list_buckets: { buckets: buckets_as_hashes }
      # compare what we stub to what we expect
        .to eql(buckets_as_hashes.first[:name])

A more complex case

Application code is seldom limited to being just a wrapper around existing API calls. This code snippet demonstrates a common API feature: paginated responses. Here the code must make multiple list_stack_resources API calls to assemble the return value when a CloudFormation stack has generated more than 100 resources.
Let’s start with the application code:

def retrieve_resources(stack_name:, region: ‘us-west-2’)
  cfn_client = Aws::CloudFormation::Client.new(region: region)
  resource_summaries = Array.new
  next_token = nil
  loop do
    if next_token.nil?
      options = { stack_name: stack_name }
      options = { stack_name: stack_name, next_token: next_token }
    response = cfn_client.list_stack_resources(options)
    resource_summaries += response.stack_resource_summaries
    break if response.next_token.nil?
    next_token = response.next_token

In order to test the logic in our code, we can use a combination of mocking and stubs to exercise ‘retrieve_resources’. First, since we know that the CloudFormation client’s list_stack_resources method returns an array of StackResourceSummary objects, let’s provide a helper method to generate as many StackResourceSummary objects as we like.

def stubbed_stack_summaries(how_many: 1)
  stub_resource_summaries = []
  (1..how_many).each { |i|
    stub_resource_summaries +=  [
        last_updated_timestamp: Time.new,
        logical_resource_id: "resourceid#{i}",
        physical_resource_id: "resourcename#{i}",
        resource_status: 'CREATE_COMPLETE',
        resource_status_reason: nil,
        resource_type: "Aws::Type::#{i}"

Below, our RSpec code exercises the retrieve_resources method of our_class_instance that contains that method. Notice we’re stubbing multiple calls to the same method, and that those stubbed responses will be returned in the order listed, allowing us to simulate the looping condition.
The first call returns a struct with a non-null next_token value, triggering a second call that fetches the remaining 25 stack resources.

describe '#retrieve_resources and test paging logic' do
  # create a stubbed client instance (mock the one in our code), and stub data
  let(:stub_client) { Aws::CloudFormation::Client.new(stub_responses: true) }
  let(:stub_resource_summaries) { stubbed_stack_summaries(how_many: 125) }
  context 'when retrieving >100 resources for a large stack' do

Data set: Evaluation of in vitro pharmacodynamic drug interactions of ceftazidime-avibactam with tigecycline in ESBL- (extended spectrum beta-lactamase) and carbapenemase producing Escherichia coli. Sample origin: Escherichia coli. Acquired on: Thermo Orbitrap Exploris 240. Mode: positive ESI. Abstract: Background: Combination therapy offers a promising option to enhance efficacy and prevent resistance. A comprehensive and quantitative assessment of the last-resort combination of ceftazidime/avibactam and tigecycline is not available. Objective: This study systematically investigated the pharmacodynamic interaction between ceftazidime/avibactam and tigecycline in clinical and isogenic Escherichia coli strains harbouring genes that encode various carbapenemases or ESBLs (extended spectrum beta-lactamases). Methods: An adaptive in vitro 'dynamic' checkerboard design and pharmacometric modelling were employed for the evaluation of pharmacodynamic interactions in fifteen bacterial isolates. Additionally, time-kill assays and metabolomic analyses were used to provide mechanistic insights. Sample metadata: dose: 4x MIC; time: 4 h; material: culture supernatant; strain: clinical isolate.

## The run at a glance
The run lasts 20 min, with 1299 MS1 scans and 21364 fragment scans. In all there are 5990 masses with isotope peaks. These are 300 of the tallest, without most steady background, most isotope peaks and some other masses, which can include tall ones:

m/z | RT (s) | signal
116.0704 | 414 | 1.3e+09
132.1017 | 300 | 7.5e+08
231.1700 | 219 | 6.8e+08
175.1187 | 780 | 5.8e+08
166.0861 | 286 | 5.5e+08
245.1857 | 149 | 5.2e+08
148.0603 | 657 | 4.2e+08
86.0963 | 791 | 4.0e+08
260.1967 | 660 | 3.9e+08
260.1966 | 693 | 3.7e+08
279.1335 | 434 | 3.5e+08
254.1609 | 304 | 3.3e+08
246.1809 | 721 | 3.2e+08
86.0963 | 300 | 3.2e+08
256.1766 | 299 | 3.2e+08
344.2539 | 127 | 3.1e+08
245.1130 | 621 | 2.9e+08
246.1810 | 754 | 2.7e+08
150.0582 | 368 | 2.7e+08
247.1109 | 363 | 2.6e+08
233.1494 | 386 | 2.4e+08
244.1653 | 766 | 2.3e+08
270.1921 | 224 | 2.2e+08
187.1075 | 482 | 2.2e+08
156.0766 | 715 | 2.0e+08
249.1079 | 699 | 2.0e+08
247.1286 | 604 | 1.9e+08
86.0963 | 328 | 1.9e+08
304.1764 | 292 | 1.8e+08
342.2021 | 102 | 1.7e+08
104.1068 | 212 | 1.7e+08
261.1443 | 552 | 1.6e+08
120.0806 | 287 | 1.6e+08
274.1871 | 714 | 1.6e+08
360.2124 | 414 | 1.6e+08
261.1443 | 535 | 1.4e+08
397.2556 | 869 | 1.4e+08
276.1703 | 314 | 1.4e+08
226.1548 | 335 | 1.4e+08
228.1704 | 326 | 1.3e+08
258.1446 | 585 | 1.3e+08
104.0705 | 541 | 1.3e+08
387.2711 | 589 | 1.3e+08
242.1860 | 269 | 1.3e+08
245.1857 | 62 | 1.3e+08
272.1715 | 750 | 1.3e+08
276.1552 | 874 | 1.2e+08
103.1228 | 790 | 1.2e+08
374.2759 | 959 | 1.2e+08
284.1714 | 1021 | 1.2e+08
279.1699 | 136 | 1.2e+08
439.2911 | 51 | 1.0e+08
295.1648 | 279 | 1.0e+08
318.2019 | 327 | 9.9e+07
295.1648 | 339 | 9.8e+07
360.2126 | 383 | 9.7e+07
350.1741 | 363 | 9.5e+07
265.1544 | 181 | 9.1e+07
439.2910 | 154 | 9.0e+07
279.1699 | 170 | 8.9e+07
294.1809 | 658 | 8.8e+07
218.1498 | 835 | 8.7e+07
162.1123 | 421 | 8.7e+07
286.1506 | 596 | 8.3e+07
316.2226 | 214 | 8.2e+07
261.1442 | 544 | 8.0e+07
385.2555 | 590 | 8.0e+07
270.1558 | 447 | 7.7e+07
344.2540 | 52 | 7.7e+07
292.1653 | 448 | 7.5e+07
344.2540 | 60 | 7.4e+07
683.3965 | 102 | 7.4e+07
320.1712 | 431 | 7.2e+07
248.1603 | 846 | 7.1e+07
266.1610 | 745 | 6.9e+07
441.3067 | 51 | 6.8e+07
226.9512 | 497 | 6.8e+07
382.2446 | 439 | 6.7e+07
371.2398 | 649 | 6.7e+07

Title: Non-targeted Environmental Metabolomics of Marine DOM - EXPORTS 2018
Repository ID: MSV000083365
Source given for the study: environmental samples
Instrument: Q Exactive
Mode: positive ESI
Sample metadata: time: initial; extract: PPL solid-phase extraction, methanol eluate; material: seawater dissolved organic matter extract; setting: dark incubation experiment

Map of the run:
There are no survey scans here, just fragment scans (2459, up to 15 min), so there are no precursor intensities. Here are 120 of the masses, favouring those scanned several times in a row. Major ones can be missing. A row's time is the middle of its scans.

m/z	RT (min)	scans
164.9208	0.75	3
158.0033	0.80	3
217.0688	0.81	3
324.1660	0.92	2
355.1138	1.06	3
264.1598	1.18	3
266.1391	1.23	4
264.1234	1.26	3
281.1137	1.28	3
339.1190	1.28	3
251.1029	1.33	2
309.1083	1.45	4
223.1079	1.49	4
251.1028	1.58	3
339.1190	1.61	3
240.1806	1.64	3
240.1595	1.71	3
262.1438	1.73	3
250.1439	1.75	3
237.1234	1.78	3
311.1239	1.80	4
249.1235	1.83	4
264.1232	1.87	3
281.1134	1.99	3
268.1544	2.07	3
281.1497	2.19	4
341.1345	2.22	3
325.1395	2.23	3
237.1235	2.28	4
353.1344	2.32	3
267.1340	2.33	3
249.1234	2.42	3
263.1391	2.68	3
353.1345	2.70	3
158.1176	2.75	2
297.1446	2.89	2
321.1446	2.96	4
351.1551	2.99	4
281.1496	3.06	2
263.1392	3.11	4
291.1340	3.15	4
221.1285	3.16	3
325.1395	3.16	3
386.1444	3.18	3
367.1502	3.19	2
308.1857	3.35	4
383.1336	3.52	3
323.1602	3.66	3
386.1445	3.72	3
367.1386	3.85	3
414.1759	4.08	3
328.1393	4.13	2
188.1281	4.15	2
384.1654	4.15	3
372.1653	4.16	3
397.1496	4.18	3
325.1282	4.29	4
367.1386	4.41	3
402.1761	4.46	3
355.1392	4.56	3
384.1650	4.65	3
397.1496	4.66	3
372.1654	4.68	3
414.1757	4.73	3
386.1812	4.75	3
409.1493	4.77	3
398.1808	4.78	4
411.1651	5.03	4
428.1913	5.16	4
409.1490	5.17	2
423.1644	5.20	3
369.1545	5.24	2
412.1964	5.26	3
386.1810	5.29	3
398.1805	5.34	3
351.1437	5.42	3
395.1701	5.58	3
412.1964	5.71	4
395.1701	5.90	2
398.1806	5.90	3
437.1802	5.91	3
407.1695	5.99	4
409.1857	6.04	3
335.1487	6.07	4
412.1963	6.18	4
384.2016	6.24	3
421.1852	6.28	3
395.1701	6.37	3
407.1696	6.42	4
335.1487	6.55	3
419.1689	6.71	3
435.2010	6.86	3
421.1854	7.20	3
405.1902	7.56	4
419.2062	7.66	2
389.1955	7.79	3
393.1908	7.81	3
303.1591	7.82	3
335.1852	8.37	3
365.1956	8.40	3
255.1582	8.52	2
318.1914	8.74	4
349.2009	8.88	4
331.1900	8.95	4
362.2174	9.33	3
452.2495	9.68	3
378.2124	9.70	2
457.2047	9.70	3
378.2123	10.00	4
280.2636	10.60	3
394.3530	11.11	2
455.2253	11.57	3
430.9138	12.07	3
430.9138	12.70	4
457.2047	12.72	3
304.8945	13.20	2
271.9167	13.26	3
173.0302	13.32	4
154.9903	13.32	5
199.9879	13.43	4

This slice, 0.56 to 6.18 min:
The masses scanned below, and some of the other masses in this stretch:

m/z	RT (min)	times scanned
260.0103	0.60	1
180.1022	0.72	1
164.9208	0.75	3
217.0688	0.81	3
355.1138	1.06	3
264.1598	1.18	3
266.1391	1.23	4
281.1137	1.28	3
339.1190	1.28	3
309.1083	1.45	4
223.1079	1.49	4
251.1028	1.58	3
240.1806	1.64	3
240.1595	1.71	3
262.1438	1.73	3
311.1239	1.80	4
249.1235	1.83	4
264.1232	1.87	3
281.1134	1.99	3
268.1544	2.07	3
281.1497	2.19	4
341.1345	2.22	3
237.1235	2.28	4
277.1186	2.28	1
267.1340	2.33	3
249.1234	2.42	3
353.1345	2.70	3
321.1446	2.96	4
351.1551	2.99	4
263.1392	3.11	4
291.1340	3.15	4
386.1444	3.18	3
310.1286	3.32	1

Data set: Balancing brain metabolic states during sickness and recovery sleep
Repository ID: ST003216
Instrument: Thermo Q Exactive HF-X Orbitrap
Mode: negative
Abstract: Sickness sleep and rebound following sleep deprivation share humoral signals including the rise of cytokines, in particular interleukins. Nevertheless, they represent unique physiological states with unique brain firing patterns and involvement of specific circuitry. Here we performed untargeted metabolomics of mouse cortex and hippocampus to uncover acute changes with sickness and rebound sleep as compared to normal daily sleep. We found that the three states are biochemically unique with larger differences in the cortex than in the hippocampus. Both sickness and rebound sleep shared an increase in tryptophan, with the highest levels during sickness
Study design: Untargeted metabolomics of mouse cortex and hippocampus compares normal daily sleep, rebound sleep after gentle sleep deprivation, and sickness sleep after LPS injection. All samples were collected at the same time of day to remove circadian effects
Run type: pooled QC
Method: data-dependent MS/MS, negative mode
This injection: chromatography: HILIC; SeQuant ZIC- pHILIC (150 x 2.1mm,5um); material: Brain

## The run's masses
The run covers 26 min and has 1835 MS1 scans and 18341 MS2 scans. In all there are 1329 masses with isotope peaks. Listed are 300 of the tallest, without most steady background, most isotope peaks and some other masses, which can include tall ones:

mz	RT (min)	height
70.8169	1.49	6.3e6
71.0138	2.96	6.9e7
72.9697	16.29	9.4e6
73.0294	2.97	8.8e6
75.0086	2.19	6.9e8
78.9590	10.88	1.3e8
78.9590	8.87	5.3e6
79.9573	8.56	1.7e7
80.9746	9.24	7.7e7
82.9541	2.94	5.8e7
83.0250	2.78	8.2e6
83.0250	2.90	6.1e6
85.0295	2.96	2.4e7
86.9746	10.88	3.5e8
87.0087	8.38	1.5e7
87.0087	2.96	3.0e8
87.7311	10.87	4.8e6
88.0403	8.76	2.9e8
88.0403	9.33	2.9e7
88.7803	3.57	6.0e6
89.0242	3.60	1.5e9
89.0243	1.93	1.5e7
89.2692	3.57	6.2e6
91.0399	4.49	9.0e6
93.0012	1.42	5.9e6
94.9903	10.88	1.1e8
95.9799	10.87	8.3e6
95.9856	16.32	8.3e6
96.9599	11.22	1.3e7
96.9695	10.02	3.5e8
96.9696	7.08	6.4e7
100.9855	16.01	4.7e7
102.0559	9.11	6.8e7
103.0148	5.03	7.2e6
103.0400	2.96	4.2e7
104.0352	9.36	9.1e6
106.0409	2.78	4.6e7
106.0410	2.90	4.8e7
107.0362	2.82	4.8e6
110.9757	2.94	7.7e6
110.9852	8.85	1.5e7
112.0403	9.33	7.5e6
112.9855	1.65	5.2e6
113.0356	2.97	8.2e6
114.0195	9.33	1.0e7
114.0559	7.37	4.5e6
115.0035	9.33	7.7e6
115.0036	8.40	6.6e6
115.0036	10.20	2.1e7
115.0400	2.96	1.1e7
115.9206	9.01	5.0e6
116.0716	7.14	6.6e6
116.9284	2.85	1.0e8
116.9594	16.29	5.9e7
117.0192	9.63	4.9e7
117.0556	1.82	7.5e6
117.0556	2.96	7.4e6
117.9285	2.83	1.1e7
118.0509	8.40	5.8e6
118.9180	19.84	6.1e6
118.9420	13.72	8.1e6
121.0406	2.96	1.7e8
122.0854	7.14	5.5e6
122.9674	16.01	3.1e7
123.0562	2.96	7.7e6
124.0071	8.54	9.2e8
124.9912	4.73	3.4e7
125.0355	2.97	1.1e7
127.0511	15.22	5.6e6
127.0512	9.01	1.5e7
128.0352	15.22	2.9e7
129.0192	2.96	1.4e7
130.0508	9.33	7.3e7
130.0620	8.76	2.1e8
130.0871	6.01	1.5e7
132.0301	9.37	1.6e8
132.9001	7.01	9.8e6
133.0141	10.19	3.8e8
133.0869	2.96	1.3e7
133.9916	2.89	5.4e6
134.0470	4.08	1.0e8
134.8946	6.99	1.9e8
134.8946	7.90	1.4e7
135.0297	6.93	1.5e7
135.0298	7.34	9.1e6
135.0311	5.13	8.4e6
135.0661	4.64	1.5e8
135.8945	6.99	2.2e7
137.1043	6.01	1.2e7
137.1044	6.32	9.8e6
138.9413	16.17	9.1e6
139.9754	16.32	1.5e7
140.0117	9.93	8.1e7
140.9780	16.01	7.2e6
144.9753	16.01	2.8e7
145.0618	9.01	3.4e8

it 'makes multiple calls using next_token, and assembles the data internally' do
      # intercept the AWS client’s constructor and substitute our stub client
      expect(Aws::CloudFormation::Client).to receive(:new).and_return(stub_client)
      # mimic the condition that triggers > 1 call to the 'list_stack_resources' API:
      #   all ‘live’ calls will return a maximum of 100 StackResourceSummary objects
          stack_resource_summaries: stub_resource_summaries[0..99],
          next_token: 'there-are-more'
          stack_resource_summaries: stub_resource_summaries[100..124],
          next_token: nil
      # We expect retrieve_resources will call the API twice in order to return
      #   an array containing all the stubbed stack_resource_summaries
      expect(our_class_instance.retrieve_resources(stack_name: ‘anything’))
        .to eql(stub_resource_summaries)


Using AWS stubs is straightforward and allows your unit testing to cover more of your code in a more meaningful way. There are a few limitations to keep in mind, however:

  • Client stubs do not respond differently to different arguments. Generally you can get around this limitation by predicting the order in which any AWS methods will occur and write your stubs accordingly. Helper methods go a long way toward creating stub data and allow you to create a stubbed ‘AWS ecosystem’.
  • For deeply-nested response objects, I recommend stubbing using the native AWS structs instead of hashes. (In some cases, I encountered difficulties with equality matchers and resorted to a custom matcher that converted both the actual and expected values to JSON before comparing them.)
  • Stubbed clients don’t *do* anything – they don’t magically add stub objects to stub buckets just because you’ve stubbed the API that does it in the real world!

Check out the GitHub repository accompanying this post. If you have VirtualBox and Vagrant installed, it’s up and running with ‘vagrant up’.